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Entertainment, Opinion

Supernatural’s queer tragedy: Dean Winchester and Castiel

When Supernatural last year finished its 15-season run, it was beyond its expiry date to many. 

To fans, including myself, it was bittersweet, marking the end of something that most of us clung to for various reasons. 

Then came the last few episodes and the horrendous series finale.

(Major spoilers ahead.)

Not only did Supernatural disrespect two of its most beloved characters in the last few episodes, it contributed to the bury your gays trope for those very characters. 

Killing off your confirmed queer character and your queer-coded character is directly spitting in the face of your queer audience. 

It’s saying that everything built up between an adored angel, Castiel (Misha Collins), and Dean Winchester (Jensen Ackles) wasn’t worth properly confronting. 

Unfortunately, Supernatural wasn’t always the most diverse show, and the fandom is still rife with racism, incestuous shippers, and so on. 

Even given how terrible The CW Network is, with the push for queer representation, fans still hoped for a canon confirmation for Dean and Cas – the most popular and beloved pairing in the Supernatural fandom, with over a decade of material to prove it was a slow-burn love story. 

That hope was cradled and crushed in episode 18 of season 15 (titled ‘Despair’, which is apt).

Due to much drama behind the scenes, Dean and Cas (and their actors) were tossed away. 

What could have been a moment without tragic results was a gut punch, especially when Cas directly confessed his love for Dean and was killed before any reciprocation.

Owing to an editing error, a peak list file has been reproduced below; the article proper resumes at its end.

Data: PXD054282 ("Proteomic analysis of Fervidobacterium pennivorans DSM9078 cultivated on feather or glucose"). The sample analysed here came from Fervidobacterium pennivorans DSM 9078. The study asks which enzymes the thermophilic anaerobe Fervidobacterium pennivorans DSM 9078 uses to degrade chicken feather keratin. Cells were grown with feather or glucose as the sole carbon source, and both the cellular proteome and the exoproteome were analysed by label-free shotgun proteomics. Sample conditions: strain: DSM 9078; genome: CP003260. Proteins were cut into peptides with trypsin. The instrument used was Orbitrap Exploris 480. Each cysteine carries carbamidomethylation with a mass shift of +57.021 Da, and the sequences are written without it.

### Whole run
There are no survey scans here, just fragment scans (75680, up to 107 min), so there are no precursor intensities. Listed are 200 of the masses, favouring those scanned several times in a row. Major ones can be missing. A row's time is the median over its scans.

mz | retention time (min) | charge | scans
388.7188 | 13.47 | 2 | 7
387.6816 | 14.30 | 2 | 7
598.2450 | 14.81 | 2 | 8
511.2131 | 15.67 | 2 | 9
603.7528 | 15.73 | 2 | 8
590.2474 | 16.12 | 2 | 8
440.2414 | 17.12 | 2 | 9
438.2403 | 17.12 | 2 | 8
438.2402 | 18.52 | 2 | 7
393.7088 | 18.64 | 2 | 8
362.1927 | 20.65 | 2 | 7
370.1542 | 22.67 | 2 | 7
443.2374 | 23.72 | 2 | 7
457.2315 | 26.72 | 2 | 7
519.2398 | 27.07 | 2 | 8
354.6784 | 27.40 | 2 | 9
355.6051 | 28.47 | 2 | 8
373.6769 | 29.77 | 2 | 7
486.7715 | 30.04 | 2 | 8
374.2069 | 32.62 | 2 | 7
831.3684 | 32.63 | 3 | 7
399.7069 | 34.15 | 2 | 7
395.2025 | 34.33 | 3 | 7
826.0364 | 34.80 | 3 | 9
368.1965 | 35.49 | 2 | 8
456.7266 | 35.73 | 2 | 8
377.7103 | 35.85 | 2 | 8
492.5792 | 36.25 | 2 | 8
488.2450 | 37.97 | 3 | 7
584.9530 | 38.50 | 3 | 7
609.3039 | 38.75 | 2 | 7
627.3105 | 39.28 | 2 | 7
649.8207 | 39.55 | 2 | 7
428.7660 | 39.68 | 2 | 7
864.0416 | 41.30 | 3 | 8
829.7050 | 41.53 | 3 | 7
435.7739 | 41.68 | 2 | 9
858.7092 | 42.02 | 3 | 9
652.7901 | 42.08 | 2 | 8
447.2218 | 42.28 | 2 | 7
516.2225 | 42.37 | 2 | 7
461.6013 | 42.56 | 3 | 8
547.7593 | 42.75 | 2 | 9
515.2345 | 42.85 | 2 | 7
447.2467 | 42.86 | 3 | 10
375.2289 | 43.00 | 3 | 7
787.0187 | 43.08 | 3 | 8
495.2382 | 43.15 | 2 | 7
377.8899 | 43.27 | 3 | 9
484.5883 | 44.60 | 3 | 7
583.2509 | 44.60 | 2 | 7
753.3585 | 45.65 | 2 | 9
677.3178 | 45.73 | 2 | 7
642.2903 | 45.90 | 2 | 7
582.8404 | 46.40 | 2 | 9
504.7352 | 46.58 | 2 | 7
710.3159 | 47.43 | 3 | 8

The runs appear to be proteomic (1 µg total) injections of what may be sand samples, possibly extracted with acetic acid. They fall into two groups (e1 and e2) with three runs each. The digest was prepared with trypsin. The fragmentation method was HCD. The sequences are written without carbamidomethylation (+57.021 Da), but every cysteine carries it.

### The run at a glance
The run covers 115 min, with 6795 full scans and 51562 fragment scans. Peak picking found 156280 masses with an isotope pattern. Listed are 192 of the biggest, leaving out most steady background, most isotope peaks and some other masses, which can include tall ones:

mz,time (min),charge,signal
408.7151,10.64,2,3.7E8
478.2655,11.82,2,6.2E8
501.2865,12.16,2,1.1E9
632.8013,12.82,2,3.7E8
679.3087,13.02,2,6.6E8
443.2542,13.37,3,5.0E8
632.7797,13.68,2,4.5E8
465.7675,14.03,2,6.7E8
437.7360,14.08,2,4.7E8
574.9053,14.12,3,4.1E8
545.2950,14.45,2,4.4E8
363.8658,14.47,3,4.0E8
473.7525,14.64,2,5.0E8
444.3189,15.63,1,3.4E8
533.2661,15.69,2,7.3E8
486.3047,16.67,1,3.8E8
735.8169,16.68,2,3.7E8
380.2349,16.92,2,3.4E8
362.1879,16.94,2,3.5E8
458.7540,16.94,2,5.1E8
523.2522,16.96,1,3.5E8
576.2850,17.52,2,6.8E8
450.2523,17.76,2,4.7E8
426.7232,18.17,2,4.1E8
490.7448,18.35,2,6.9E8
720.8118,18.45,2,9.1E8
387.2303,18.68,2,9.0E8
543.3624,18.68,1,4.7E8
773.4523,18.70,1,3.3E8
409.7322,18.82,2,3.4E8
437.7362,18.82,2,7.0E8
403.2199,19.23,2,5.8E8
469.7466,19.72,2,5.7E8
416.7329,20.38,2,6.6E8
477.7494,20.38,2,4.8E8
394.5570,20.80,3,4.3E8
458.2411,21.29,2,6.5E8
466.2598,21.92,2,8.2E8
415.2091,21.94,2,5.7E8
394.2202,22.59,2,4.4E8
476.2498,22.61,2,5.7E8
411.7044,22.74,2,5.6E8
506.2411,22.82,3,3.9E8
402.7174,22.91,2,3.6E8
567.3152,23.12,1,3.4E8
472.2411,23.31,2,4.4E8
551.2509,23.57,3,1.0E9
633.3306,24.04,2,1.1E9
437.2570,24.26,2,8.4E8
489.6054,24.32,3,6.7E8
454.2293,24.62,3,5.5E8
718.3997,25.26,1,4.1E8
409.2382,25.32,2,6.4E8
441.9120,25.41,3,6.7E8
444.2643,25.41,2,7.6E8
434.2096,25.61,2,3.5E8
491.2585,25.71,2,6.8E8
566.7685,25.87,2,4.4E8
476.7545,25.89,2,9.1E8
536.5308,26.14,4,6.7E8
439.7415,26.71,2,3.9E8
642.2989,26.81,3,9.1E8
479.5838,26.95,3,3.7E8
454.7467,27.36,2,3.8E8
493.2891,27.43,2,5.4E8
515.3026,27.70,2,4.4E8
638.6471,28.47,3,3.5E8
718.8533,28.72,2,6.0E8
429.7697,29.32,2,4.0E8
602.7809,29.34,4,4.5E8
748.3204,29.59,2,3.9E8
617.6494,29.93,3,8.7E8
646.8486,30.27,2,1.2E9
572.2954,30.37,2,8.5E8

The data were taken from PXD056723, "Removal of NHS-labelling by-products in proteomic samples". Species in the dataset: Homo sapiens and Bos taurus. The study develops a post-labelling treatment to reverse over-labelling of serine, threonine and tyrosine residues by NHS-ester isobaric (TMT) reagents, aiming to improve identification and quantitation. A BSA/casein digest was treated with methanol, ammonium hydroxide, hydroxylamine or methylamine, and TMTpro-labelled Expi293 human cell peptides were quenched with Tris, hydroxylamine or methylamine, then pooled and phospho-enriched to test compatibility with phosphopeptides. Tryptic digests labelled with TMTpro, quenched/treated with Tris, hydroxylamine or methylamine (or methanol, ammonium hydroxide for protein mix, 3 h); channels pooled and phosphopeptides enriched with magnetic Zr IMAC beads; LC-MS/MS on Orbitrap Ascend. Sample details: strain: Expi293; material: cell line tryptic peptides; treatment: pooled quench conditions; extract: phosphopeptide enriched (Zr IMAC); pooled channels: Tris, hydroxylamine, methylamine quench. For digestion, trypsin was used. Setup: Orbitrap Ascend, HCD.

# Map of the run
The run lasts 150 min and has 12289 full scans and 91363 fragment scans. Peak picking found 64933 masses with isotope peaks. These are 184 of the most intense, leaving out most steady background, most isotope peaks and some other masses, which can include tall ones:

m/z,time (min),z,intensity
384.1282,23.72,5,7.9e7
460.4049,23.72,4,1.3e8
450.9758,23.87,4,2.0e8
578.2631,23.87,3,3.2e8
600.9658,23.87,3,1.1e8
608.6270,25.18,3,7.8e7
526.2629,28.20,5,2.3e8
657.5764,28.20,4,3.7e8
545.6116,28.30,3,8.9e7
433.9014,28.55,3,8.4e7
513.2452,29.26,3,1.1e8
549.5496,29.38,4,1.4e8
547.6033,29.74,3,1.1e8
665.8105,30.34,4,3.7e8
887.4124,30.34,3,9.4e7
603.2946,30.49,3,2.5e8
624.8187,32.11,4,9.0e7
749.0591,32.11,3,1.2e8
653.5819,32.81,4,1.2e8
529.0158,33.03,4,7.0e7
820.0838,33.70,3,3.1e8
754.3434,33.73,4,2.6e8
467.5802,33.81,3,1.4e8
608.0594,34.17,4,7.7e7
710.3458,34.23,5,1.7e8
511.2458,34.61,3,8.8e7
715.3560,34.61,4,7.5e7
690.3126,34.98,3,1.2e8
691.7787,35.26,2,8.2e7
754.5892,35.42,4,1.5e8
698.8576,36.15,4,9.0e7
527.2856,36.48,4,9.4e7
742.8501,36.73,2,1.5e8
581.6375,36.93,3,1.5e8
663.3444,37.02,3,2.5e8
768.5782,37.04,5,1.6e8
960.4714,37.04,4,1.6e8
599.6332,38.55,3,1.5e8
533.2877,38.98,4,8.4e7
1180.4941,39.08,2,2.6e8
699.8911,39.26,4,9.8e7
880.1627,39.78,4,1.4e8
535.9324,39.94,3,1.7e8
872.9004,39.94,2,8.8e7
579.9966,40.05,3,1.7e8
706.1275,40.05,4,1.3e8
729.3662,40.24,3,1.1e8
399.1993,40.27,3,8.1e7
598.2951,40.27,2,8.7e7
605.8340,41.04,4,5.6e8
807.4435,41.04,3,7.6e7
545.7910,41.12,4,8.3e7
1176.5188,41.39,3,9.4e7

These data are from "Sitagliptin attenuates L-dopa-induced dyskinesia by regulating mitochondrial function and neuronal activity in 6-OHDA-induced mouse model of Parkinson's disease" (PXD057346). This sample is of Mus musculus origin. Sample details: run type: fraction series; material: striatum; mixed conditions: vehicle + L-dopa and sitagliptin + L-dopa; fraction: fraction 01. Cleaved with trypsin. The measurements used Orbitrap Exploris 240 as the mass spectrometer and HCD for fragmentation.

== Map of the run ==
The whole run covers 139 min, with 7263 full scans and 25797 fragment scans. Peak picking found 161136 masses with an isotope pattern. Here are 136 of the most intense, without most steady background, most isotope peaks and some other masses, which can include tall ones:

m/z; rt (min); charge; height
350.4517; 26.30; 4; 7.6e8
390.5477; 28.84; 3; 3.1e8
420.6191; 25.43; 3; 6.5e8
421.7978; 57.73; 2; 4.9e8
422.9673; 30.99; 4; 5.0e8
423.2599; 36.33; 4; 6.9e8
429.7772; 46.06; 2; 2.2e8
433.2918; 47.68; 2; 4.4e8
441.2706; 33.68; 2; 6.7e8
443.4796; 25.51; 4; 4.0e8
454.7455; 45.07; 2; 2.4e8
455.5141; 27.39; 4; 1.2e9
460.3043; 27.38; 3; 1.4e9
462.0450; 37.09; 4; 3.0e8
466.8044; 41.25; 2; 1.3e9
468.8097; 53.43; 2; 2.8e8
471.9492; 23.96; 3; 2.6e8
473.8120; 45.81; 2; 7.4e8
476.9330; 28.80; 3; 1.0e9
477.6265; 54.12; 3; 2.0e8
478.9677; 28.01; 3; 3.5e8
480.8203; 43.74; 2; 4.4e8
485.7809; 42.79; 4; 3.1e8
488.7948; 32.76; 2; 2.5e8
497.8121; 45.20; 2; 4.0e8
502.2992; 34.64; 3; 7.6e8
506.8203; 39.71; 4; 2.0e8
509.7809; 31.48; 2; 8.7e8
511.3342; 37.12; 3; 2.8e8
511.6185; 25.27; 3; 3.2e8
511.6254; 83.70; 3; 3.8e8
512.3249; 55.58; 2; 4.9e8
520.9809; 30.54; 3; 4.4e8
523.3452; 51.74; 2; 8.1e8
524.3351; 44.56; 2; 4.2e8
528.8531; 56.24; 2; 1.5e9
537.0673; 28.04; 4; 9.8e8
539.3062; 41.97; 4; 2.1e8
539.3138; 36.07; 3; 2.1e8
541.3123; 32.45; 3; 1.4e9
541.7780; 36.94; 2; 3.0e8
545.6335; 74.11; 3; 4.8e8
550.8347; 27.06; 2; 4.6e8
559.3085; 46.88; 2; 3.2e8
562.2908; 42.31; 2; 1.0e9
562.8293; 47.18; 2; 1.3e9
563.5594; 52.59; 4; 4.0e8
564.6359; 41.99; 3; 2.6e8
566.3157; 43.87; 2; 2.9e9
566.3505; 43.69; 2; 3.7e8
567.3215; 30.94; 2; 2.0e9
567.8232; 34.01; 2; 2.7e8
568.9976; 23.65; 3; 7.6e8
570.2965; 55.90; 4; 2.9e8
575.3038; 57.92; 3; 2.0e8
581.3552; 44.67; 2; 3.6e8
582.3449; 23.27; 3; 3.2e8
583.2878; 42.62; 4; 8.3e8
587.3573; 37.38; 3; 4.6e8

Rewrites and the COVID-19 pandemic can be partially blamed for how rushed the scene was, but nothing about it can be read as platonic. 

Queer tragedy isn’t something that’s foreign or even shocking. 

Not every show can pull an Adventure Time and allow a queer relationship to be made canon.

Celebrating how far queer representation has come shouldn’t be shunned.

Folks are allowed to celebrate milestones and the characters that come along with them, but also demanding more and better isn’t bad.

Shows like Supernatural have fans all over the world, including in places where being LGBTQ is an immediate death or prison sentence. 

That type of reach is powerful, so squandering it is shameful.

Not even the out queer writers for Supernatural could save anything. 

Much could have been done differently all around, and blaming the pandemic isn’t enough.

Making a popular queer pairing canon only to take it away is cruel. 

Barely addressing the moment afterwards is cruel as well. 

Knowing what should have happened and that there was a lot of interference makes for bitter fans, and Dean and Cas deserved better. 

Dean deserved to be explicitly confirmed as queer, and Cas deserved to live beyond his love confession. 

Letting queer characters survive shouldn’t be surprising anymore.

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